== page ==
In March last year, the World Health Organization’s director-general, Tedros Adhanom Ghebreyesus, said the pandemic had caused more “mass trauma” than the second world war and warned that the mental health toll would last for many years. 

That was before the Delta variant. There were thousands of deaths to come. More grieving, more isolation, more fear of death, of long-term debilitating illness. More loneliness, more job losses, more financial headaches. More anguish over politicians who didn’t and don’t seem to care. For health workers, there was much more exhaustion. And it’s not over yet. A new variant, XE, has been identified in the UK, with early indications suggesting it could be 10% more transmissible than other Omicron mutations. 

But for a while last year, life looked as if it was returning to some kind of normal. Most restrictions were lifted here in the UK; we began to think about other news stories; we had time once again to worry about the climate, about devastating floods in Rio de Janeiro, and around Sydney, not to mention parties in Downing Street. 

But then Russian troops invaded Ukraine and the prospect of nuclear war loomed over our lives as we helplessly watched tragedy unfold on our screens in real time as real lives were smashed to smithereens. And it wasn’t just fear for others. The effects of the war are also rippling into homes across the world, pushing anxiety levels higher.

Everywhere is suffering from higher energy prices and the conflict in “the world’s breadbasket” is pushing up food prices across the world as vital exports of wheat, sunflower oil and other commodities grind to a halt, threatening millions of lives, livelihoods and possibly even political stability in fragile countries from Yemen to Ethiopia and from Iraq to Sudan.

Here in the UK, people are worrying about whether to “eat or heat” after a slew of tax and energy bill rises and with inflation running at around 6%. In a recent study, the British Association for Counselling and Psychotherapy found that 40% of the public feel anxious or nervous about paying their bills.

We are not alone. A study conducted in March for the American Psychological Association found that US stress levels were running alarmingly high because of Covid, inflation, money issues and the war in Ukraine.

Eighty-seven percent of those surveyed cited the rise in prices of everyday items due to inflation as a source of stress. Others included supply chain issues (81%); global uncertainty (81%), Russia’s invasion of Ukraine (80%); and potential retaliation from Russia such as nuclear threats (80%).

Prof Sahakian says the longer we stay at these peak levels of anxiety the more it will affect us long term, but she hopes for some kind of resolution in Ukraine and believes that technology and innovation will help us tackle the climate emergency.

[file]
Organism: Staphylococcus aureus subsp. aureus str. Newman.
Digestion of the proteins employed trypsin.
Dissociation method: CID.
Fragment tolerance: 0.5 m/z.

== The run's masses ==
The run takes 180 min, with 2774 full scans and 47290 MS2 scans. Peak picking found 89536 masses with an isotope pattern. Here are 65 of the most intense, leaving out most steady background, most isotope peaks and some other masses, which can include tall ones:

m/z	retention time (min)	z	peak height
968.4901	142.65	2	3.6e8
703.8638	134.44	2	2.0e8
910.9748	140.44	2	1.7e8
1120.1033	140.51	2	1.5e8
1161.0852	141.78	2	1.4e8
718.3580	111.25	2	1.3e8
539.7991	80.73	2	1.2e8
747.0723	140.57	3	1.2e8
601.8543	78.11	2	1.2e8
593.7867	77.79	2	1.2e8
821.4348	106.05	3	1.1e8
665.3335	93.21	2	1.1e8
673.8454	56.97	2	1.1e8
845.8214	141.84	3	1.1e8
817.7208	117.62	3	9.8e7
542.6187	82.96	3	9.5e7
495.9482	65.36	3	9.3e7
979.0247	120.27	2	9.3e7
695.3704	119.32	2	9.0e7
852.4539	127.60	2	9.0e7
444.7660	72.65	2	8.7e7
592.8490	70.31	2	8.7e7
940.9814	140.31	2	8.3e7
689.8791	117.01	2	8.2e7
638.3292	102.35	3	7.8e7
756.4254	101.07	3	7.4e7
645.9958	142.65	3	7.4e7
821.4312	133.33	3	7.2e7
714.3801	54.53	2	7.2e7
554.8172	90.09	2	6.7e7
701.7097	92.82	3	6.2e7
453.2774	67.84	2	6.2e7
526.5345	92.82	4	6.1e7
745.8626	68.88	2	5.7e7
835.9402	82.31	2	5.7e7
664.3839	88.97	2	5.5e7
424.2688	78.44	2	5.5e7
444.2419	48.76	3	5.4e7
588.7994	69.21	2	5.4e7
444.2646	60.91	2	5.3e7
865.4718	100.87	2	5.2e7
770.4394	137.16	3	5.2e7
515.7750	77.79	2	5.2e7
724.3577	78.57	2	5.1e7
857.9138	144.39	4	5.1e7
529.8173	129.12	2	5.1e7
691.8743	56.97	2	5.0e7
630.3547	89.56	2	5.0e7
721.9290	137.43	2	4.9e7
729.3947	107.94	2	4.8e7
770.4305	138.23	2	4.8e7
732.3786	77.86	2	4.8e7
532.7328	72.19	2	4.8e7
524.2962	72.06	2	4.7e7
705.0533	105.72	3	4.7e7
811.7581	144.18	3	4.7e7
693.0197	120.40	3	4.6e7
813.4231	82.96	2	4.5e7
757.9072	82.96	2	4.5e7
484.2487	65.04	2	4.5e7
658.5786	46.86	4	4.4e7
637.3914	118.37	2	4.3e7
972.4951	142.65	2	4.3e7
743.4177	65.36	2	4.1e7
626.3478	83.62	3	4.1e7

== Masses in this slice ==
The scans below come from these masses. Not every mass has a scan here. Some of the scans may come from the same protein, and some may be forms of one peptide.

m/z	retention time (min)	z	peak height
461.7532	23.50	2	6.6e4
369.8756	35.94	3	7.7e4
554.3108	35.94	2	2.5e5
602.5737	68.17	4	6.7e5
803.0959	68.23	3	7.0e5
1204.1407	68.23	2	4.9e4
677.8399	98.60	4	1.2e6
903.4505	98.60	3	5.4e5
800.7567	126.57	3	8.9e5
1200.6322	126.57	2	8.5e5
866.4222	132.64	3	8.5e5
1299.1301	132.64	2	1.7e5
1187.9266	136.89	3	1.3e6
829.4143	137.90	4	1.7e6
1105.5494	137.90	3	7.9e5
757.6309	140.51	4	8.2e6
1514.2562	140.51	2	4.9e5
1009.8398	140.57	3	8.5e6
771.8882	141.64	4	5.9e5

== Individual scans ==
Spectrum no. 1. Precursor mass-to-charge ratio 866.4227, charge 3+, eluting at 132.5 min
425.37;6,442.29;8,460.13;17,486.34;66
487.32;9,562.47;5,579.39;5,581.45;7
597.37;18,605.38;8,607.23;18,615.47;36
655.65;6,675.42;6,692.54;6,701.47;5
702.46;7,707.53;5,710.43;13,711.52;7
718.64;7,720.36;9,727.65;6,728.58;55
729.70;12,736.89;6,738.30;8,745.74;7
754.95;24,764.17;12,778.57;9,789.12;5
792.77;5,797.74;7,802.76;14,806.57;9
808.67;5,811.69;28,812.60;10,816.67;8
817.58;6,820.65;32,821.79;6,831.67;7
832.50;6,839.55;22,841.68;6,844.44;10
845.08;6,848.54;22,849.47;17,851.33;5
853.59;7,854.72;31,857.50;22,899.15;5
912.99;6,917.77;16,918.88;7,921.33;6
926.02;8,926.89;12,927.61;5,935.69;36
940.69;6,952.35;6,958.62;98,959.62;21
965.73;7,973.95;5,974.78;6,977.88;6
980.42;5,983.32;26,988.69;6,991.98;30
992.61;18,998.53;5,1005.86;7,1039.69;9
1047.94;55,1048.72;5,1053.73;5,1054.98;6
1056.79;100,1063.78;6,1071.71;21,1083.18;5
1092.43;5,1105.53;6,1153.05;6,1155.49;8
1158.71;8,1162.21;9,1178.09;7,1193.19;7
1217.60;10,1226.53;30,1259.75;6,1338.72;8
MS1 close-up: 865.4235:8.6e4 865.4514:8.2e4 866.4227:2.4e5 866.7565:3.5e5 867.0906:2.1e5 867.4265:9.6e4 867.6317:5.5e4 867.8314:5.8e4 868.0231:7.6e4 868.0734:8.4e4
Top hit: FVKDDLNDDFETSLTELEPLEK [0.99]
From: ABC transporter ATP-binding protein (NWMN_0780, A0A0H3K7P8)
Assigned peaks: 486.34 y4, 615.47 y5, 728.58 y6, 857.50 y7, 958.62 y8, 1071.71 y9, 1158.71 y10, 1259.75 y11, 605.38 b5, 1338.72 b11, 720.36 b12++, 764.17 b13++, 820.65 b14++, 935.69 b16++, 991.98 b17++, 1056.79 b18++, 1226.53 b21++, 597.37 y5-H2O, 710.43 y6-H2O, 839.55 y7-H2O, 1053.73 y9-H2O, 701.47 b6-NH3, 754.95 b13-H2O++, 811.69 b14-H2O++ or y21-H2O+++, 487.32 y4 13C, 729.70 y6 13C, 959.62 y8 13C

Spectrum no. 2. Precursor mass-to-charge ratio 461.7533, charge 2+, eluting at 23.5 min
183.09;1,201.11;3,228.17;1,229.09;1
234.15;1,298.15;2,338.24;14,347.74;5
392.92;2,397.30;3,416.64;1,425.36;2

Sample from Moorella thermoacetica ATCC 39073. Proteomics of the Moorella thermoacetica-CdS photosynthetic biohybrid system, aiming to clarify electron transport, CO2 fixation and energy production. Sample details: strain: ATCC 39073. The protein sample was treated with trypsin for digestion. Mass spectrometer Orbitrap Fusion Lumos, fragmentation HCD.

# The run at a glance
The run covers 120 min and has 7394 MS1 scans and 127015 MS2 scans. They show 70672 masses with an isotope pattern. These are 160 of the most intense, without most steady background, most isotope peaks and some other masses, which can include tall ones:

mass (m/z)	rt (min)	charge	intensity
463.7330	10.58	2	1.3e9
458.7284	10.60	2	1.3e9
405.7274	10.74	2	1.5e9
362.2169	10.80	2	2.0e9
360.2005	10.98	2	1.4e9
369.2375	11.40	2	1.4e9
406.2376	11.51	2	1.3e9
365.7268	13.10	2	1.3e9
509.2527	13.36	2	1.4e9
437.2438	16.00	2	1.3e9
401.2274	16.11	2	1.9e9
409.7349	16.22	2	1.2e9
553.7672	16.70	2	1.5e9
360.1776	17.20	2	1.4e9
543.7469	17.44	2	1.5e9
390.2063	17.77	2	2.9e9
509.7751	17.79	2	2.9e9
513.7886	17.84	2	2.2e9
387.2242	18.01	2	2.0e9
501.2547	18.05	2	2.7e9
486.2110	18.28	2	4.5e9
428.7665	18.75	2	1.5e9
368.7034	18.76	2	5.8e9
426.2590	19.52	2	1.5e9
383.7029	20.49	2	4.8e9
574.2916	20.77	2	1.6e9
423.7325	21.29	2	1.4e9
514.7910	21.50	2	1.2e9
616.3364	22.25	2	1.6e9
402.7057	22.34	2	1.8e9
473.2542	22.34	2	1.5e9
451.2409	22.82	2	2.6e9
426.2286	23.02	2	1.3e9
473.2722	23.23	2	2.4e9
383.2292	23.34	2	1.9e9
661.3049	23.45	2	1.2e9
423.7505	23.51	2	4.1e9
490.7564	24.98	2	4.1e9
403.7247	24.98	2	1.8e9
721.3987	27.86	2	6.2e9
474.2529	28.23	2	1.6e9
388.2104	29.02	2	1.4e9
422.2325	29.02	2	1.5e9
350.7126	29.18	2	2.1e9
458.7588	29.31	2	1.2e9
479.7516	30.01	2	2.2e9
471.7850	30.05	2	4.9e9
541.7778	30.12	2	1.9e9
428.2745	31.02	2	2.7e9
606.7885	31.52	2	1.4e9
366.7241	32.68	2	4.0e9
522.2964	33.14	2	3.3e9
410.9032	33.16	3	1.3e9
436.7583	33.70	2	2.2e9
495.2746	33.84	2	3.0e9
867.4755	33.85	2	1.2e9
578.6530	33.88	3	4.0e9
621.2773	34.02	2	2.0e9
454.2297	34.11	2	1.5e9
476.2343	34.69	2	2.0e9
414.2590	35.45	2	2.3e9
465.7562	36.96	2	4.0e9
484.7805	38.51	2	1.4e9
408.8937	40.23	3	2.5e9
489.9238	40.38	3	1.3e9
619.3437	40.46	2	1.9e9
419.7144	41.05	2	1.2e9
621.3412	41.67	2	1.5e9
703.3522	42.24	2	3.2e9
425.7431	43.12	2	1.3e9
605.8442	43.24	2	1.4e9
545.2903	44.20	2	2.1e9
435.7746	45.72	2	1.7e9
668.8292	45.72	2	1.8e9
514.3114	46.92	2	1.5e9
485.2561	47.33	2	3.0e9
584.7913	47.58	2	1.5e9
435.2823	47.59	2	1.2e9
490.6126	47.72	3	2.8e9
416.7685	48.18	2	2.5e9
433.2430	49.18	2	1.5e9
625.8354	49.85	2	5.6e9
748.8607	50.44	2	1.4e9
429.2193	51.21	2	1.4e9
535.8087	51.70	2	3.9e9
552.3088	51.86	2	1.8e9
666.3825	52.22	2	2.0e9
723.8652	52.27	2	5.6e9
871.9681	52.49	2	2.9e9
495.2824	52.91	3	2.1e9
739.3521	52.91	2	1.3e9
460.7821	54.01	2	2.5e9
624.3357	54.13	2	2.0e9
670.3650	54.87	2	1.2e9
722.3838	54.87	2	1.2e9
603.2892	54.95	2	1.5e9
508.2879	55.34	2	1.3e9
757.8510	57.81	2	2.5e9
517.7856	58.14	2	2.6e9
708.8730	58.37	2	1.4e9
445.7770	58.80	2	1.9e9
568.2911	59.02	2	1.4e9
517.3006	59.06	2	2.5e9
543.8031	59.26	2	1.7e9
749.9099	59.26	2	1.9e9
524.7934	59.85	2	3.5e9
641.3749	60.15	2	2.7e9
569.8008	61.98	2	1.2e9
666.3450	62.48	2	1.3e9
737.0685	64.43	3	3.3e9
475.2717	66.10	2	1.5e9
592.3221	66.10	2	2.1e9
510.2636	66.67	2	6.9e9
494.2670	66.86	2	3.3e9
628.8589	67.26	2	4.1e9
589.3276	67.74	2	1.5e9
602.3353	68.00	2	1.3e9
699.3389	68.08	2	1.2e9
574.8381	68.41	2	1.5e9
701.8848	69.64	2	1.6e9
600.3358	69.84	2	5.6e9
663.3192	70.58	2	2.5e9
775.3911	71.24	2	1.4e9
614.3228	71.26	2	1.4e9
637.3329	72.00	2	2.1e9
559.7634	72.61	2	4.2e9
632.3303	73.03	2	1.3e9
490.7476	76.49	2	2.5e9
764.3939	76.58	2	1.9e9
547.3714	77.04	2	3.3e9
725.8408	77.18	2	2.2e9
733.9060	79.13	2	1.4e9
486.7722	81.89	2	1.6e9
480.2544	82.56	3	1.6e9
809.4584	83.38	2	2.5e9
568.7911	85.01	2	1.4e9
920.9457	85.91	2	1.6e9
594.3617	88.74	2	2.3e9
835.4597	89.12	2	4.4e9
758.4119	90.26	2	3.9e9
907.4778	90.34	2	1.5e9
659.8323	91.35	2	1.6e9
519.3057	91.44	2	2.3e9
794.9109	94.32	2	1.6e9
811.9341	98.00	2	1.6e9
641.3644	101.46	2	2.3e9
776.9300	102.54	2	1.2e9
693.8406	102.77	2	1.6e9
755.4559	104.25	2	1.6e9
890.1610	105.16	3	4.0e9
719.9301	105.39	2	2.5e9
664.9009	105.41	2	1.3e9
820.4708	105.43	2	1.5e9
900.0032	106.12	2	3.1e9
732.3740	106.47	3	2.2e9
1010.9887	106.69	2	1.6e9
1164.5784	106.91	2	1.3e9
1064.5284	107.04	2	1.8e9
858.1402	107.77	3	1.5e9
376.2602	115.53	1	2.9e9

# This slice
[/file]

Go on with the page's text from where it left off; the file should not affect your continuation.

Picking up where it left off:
“I’m quite a positive person. I do feel that ultimately we will solve these major problems but we’ve been unlucky to have chronic stress. Everyone is pretty resilient and we can usually overcome a stressor even if it makes us sad for a period of time, but when you have so many in a row it becomes quite difficult.”

In the meantime, we must try to help ourselves. Don’t doom-scroll; limit your exposure to the news; beware of excessive empathy; exercise; focus on the beauty of nature; meditate or practise mindfulness; read a good book before bed (but nothing too gripping); watch a funny film; donate to charity or volunteer to fight the apathy caused by over-exposure to negative news. These may seem self-evident, but with health systems still overstretched many of us will have to deal with any mental health issues on our own for a while yet. 

It almost doesn’t bear thinking about the effect of this war on the people who have lived through more than a month of continuous shelling, who have seen relatives killed in the street or who have witnessed torture and mass killings. What has it done to children whose lives were so dramatically upended that they found themselves living in dark basements, or trying to escape the shelling by speeding down roads past burned-out cars and charred corpses?

“Some people have seen horrific things. They will have lost family members. It’s very difficult. Hopefully, they will be able to put it in a context where at least what they did (to survive) was successful and that should help them come to terms with it. It’s hard to imagine,” Prof Sahakian says. “They will need strong support psychologically and psychiatrically.”

If you want to do something positive right now, you could check out Sunflower Relief, a not-for-profit social enterprise working in Ukraine.